Diversified Healthcare Trust (DHC): Weaker Than Anticipated 20Q3 Results

Diversified Healthcare Trust reported 2020 third quarter normalized funds from operations (FFO) (according to my definition) of $11.0 million or $0.05 per share, well below results for 19Q3 and 20Q2 and also below my projection of $27.8 million or $0.12 per share.  The decline reflects the impact of pandemic-related costs and occupancy declines on its senior housing operating portfolio (SHOP) business.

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GE: 2020 Third Quarter Earnings Review

General Electric reported a 2020 third quarter GAAP loss of $1.16 billion or $0.13 per share on revenues on revenues of $19.4 billion, down 17%.  In the 2019 third quarter, the company reported a comparable net loss of $1.3 billion of $0.15 per share.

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Wells Fargo: Still Under a Regulatory Cloud, Wading Through the Pandemic

Shares of Well Fargo have been under a regulatory cloud ever since the Federal Reserve placed a cap on its total assets in April 2018.  To lift the cap, the company must demonstrate that it has implemented an effective remediation plan that guards against a repeat of the abusive sales practices that led to the creation of millions of deposit and credit card accounts without customers’ consent.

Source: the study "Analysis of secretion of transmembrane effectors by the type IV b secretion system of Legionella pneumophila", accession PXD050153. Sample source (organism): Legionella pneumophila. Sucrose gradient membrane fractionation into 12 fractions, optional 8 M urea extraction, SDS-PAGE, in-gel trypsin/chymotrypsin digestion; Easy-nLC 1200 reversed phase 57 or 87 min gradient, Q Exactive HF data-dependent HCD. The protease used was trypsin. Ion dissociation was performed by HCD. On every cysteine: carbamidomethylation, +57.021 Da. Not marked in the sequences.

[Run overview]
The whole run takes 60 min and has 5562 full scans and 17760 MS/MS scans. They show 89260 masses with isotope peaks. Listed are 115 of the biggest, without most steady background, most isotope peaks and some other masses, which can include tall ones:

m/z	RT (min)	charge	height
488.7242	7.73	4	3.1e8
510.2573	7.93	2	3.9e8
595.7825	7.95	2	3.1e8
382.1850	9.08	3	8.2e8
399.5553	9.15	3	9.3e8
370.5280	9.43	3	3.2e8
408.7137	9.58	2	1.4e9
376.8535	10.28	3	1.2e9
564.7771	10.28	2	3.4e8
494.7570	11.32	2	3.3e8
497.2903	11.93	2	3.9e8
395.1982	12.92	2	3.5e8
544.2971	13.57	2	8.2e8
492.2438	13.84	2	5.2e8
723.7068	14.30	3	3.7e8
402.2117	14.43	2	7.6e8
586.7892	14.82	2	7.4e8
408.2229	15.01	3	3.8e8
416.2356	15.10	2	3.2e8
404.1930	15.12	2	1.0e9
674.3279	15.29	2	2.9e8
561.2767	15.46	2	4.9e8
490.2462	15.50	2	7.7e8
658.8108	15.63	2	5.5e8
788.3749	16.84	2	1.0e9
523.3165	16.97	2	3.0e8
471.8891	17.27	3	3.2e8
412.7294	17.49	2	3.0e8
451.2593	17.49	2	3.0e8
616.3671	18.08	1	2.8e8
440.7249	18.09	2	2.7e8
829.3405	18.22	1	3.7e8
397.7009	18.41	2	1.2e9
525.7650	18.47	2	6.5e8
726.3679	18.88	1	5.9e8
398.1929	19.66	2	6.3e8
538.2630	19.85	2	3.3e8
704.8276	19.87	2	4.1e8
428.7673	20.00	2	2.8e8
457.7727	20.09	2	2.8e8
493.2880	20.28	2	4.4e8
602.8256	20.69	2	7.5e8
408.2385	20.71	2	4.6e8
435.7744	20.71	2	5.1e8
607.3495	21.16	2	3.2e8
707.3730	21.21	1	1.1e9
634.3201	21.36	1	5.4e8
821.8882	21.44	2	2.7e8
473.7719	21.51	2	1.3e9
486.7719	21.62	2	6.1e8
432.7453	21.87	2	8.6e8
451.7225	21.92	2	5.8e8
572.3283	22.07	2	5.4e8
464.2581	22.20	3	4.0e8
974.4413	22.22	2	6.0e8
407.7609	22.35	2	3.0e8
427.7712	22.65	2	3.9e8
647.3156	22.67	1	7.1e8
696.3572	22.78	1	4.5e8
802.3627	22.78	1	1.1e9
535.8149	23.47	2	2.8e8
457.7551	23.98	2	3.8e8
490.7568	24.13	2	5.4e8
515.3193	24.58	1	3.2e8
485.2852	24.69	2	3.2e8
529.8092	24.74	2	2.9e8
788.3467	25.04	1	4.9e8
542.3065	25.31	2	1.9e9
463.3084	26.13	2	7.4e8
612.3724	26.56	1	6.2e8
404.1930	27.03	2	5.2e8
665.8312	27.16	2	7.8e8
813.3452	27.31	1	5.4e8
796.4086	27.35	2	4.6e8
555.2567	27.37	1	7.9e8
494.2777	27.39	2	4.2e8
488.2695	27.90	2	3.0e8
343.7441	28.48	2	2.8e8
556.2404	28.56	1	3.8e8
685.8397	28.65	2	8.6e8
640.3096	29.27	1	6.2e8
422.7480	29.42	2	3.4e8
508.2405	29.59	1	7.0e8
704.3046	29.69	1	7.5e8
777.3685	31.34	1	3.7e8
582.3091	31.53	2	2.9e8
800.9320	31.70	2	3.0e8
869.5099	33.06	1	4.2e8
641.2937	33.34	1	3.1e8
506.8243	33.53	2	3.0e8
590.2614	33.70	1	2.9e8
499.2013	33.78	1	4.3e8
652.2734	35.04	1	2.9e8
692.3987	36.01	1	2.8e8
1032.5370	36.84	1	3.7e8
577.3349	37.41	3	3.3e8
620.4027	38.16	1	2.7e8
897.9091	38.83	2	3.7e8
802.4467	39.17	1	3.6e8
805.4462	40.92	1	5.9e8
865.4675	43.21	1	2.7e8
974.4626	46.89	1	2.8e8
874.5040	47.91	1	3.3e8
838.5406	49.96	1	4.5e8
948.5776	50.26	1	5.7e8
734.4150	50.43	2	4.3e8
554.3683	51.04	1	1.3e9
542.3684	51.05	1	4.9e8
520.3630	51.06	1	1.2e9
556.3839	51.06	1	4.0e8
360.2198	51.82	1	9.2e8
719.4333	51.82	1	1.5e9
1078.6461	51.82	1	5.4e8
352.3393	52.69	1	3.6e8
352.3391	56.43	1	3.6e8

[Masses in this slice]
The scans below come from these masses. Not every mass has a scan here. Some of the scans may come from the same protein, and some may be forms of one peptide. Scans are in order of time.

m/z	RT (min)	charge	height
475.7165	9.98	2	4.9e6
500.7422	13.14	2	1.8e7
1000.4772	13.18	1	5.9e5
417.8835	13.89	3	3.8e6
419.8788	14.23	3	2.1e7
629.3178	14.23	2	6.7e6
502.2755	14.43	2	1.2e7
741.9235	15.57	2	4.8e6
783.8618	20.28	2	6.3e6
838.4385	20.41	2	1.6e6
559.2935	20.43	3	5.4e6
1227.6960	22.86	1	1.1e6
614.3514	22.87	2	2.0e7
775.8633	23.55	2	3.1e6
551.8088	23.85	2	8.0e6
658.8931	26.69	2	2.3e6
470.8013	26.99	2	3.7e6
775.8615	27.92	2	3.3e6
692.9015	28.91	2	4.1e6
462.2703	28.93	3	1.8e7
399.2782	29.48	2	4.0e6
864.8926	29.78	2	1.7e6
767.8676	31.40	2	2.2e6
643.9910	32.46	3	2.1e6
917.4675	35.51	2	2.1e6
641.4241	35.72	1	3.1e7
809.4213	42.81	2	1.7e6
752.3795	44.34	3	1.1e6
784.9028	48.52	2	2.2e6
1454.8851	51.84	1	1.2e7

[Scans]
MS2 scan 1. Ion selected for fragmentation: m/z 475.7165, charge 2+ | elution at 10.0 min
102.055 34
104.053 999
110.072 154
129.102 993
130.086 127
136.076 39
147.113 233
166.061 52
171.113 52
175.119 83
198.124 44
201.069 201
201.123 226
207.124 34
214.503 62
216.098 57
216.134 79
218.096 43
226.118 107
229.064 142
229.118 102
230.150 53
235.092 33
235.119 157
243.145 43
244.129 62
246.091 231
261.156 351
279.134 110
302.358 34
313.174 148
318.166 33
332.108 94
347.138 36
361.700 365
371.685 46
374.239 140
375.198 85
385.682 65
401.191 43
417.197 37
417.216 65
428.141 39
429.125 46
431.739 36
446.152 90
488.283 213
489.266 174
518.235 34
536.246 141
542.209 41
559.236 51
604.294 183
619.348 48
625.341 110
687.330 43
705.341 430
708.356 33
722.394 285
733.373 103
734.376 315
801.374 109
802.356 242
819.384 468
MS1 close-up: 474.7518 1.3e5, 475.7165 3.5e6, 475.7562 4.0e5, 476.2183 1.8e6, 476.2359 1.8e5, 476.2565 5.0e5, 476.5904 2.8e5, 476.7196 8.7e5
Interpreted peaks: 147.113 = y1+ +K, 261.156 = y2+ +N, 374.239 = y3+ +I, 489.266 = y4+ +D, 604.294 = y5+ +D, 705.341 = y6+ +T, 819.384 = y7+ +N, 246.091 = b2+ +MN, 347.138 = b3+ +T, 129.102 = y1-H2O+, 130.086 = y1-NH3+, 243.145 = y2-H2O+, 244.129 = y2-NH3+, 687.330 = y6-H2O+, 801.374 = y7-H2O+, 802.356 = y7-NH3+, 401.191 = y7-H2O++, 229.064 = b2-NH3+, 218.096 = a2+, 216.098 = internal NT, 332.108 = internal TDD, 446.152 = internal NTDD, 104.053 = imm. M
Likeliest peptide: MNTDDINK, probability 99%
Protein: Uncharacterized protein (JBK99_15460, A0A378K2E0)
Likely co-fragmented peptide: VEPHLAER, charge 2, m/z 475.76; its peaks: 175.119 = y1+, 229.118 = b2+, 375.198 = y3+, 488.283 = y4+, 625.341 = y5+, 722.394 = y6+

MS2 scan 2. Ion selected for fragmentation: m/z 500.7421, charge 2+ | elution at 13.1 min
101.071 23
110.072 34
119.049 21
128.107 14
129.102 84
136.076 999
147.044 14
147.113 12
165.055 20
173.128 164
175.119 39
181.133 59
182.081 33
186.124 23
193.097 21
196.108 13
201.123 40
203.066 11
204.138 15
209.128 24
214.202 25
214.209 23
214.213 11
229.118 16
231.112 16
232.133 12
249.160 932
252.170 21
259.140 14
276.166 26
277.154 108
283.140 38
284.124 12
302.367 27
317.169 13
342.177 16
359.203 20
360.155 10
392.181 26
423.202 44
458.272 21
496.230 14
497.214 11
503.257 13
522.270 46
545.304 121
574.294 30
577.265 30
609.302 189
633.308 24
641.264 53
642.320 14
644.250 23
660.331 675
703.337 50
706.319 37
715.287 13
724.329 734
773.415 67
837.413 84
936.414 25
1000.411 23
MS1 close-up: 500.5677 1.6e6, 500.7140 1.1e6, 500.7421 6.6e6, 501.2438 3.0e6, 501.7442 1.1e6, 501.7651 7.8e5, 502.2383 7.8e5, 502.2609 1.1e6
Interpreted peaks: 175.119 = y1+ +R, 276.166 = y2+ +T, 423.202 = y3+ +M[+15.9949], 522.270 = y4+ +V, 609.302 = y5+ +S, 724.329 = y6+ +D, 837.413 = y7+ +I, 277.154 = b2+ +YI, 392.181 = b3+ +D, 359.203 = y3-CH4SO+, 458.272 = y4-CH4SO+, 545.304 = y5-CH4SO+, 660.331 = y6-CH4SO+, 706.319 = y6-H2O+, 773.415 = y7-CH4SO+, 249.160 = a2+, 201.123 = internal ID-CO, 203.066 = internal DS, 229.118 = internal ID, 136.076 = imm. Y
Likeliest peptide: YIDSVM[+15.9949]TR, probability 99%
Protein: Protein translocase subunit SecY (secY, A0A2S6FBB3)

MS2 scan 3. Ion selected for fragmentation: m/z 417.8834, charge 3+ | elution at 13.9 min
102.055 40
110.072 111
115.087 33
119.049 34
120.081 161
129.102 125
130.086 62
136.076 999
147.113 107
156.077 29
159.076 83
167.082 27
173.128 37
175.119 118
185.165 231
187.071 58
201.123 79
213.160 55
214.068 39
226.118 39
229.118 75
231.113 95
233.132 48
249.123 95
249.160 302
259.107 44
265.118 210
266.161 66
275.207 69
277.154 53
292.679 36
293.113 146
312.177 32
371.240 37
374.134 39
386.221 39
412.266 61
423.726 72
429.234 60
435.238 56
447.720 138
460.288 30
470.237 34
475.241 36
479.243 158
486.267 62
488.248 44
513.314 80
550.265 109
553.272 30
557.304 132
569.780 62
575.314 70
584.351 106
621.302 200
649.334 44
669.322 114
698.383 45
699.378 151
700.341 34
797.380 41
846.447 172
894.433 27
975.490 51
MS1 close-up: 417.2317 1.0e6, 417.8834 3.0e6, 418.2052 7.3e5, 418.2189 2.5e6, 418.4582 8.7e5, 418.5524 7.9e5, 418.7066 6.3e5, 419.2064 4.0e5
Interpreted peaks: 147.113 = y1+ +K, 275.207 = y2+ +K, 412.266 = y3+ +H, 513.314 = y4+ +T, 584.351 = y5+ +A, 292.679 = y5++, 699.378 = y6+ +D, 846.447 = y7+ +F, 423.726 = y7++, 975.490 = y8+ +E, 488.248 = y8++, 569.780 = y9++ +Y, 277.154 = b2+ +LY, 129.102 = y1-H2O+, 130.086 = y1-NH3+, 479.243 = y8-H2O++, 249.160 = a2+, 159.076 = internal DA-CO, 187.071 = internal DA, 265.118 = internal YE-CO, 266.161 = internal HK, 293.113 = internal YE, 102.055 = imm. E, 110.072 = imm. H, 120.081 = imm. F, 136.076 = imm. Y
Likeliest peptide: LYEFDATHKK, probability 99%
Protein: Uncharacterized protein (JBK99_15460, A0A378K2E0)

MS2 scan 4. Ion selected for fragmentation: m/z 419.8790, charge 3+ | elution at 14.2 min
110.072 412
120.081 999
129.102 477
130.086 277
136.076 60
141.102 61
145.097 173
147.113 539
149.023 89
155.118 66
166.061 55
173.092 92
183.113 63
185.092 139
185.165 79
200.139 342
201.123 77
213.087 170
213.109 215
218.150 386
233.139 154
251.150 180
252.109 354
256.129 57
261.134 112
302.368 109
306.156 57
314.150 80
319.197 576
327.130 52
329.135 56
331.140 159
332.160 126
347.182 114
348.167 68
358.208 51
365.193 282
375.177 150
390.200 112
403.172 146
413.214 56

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GE 20Q3 Earnings Preview and Outlook

Shares of GE have underperformed both the broader market and GE’s industrial peer group since the onset of the COVID-19 pandemic.  The weak performance reflects primarily the company’s exposure to the aviation business, which prior to the pandemic was GE’s most profitable by far.  With both the suspension of production of Boeing’s 737 Max aircraft and more recently the sharp drop in air travel due to the COVID-19 pandemic, GE Aviation’s profitability has collapsed.  At this point, the consensus view, as articulated by Boeing in its 20Q2 conference call, is that air traffic will not return to pre-pandemic levels for three years.  Some see a permanent reduction in air travel demand.